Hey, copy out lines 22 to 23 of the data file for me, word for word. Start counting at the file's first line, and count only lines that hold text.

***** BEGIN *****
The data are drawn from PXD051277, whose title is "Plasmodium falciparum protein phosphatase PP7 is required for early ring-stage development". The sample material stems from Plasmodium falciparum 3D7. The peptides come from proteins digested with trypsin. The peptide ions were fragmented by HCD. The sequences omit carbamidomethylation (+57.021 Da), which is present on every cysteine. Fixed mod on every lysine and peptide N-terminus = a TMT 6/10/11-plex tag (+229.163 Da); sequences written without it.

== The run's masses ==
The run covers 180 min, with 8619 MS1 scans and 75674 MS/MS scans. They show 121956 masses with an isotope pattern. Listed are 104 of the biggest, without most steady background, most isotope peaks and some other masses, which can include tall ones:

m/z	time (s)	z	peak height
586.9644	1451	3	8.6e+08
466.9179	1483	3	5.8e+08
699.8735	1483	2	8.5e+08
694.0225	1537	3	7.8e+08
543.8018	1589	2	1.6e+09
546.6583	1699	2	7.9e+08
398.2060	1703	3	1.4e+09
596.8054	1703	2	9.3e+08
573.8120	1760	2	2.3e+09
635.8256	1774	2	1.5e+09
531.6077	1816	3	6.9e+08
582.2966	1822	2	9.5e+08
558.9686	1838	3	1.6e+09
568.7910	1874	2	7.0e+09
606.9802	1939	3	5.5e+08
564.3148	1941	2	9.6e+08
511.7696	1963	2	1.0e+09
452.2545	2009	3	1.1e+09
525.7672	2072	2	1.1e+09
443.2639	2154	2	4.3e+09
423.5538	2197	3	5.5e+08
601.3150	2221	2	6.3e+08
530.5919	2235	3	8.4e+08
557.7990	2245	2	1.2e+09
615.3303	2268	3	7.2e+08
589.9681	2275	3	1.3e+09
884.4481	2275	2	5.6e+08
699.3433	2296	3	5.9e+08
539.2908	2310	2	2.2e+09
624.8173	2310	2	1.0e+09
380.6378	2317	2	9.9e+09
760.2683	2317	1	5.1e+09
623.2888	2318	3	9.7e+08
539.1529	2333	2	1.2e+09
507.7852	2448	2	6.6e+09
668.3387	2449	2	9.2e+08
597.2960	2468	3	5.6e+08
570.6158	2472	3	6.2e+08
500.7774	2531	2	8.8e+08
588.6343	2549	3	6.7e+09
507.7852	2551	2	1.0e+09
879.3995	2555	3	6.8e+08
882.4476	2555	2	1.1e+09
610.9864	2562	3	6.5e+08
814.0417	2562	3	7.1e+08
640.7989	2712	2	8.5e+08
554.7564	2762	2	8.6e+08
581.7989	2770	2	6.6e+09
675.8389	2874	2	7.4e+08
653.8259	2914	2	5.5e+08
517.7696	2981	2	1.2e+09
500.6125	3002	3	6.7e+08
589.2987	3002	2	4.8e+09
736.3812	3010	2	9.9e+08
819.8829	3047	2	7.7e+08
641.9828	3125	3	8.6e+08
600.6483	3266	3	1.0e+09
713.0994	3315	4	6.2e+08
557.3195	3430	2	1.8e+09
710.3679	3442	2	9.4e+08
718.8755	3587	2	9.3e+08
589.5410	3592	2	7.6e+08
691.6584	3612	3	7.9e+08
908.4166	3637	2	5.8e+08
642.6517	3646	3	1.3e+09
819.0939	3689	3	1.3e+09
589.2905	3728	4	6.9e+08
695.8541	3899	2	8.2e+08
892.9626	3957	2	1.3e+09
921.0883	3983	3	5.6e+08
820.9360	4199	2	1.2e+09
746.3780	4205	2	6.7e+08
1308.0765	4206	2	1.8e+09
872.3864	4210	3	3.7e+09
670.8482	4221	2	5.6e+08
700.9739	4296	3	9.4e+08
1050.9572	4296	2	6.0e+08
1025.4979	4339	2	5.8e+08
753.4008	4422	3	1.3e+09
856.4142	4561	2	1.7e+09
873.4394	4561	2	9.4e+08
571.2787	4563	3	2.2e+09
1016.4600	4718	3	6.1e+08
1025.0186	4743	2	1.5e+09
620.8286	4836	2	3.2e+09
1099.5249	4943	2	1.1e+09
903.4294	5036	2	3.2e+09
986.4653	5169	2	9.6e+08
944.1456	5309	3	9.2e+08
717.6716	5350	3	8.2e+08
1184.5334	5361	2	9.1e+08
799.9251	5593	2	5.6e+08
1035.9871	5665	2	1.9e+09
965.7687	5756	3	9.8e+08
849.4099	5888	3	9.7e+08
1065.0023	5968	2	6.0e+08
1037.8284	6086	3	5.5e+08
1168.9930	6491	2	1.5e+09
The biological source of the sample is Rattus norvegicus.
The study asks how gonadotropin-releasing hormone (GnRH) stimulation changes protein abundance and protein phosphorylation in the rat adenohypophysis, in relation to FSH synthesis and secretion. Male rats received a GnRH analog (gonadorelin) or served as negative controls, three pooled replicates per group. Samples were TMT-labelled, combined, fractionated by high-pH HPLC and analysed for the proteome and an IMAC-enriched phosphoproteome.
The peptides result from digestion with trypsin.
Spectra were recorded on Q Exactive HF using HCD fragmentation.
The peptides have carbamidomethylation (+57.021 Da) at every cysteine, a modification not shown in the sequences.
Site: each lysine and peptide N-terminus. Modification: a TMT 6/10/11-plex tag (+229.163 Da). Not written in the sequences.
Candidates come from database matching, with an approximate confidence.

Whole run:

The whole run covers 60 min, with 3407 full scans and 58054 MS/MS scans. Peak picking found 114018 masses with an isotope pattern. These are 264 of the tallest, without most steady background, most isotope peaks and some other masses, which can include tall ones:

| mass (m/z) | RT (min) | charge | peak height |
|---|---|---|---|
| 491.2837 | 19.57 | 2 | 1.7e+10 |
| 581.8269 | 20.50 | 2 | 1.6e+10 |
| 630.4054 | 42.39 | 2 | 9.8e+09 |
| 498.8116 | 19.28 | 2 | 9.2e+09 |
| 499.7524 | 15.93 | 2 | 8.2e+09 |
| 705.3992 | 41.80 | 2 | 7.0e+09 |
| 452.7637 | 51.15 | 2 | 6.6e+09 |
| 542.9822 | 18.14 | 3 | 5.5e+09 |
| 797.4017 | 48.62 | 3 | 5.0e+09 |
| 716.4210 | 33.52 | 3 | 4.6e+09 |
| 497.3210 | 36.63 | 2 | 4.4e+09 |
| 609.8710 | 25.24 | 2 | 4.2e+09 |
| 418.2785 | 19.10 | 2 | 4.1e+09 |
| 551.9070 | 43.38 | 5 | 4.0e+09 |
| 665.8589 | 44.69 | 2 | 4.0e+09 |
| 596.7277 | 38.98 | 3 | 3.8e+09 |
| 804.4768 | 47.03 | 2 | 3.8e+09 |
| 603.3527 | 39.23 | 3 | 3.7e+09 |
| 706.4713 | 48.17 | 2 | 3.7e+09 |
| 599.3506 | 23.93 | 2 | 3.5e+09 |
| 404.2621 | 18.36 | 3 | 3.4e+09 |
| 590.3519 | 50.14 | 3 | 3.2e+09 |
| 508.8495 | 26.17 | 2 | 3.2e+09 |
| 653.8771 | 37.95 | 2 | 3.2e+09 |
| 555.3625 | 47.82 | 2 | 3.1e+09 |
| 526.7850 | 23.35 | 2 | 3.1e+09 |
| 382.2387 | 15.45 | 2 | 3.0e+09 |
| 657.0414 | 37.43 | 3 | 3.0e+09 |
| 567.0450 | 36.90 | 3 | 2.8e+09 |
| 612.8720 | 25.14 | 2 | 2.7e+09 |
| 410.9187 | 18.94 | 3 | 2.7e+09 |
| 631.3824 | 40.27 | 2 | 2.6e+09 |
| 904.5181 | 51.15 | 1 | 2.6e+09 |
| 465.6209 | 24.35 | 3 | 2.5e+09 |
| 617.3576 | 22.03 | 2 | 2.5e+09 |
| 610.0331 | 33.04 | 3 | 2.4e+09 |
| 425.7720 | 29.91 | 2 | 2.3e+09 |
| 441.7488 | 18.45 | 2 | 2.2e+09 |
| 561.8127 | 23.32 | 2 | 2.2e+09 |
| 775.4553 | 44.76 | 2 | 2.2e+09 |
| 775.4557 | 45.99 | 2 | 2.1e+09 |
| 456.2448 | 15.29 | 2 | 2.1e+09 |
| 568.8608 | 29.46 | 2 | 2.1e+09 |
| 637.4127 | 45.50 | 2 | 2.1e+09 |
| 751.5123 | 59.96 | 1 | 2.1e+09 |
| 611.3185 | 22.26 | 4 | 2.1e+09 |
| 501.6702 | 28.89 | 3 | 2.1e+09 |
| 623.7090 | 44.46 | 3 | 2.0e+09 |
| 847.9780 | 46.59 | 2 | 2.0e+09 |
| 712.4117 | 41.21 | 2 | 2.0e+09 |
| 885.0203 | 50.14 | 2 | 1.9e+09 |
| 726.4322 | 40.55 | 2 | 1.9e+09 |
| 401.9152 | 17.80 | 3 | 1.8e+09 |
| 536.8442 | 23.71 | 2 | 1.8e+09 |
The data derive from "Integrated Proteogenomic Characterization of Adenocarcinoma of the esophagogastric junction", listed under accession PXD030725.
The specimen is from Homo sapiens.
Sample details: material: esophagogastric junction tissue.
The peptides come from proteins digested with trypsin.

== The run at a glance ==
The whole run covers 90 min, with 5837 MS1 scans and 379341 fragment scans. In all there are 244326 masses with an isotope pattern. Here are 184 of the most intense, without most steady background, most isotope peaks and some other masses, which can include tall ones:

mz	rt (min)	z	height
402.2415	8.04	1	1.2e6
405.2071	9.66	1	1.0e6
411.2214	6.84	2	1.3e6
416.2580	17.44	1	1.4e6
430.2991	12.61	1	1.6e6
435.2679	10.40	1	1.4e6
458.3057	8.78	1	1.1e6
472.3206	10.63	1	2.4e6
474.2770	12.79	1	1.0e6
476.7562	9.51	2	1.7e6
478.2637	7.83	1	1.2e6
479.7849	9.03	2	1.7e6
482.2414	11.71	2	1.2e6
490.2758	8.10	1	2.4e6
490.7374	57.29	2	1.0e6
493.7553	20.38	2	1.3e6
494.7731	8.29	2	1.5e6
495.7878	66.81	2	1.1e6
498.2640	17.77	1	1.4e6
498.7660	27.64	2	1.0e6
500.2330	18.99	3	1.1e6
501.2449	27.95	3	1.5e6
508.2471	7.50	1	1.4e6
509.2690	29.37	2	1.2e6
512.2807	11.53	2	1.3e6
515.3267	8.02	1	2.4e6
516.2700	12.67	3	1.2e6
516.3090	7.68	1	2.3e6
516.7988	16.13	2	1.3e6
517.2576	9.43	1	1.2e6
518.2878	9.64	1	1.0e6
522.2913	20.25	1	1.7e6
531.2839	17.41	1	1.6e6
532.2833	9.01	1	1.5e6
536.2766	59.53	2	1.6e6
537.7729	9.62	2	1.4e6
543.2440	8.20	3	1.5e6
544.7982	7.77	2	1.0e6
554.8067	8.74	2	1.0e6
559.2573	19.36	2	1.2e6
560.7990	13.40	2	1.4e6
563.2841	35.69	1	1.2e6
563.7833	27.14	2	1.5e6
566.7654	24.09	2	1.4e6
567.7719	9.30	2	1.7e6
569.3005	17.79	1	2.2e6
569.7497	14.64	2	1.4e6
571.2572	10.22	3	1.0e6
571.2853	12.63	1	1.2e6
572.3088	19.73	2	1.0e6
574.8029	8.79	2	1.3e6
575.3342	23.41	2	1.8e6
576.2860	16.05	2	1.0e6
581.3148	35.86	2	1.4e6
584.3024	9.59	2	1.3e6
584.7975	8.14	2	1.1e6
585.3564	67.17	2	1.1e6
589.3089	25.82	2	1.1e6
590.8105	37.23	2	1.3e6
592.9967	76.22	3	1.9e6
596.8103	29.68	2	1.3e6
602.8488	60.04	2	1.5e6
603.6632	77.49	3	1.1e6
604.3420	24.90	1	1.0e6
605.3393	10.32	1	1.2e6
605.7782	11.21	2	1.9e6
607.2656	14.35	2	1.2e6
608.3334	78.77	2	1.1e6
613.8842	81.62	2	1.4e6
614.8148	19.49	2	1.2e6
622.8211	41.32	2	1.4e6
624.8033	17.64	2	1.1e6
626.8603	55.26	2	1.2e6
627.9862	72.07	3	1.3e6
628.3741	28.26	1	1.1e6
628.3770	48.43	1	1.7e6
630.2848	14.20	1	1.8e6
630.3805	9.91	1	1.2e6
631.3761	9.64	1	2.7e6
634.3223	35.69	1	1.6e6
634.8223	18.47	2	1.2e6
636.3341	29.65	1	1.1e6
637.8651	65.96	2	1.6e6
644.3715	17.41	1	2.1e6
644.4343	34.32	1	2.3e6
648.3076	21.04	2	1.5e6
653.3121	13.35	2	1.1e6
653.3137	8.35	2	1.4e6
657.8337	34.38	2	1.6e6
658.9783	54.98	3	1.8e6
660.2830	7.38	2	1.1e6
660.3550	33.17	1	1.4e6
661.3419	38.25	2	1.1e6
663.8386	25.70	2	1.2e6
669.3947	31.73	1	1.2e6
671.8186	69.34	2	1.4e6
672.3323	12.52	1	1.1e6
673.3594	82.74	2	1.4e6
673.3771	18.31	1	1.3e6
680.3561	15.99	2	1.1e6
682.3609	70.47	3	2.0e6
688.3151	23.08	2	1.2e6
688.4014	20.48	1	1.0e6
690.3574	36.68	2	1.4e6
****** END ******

452.2545	2009	3	1.1e+09
525.7672	2072	2	1.1e+09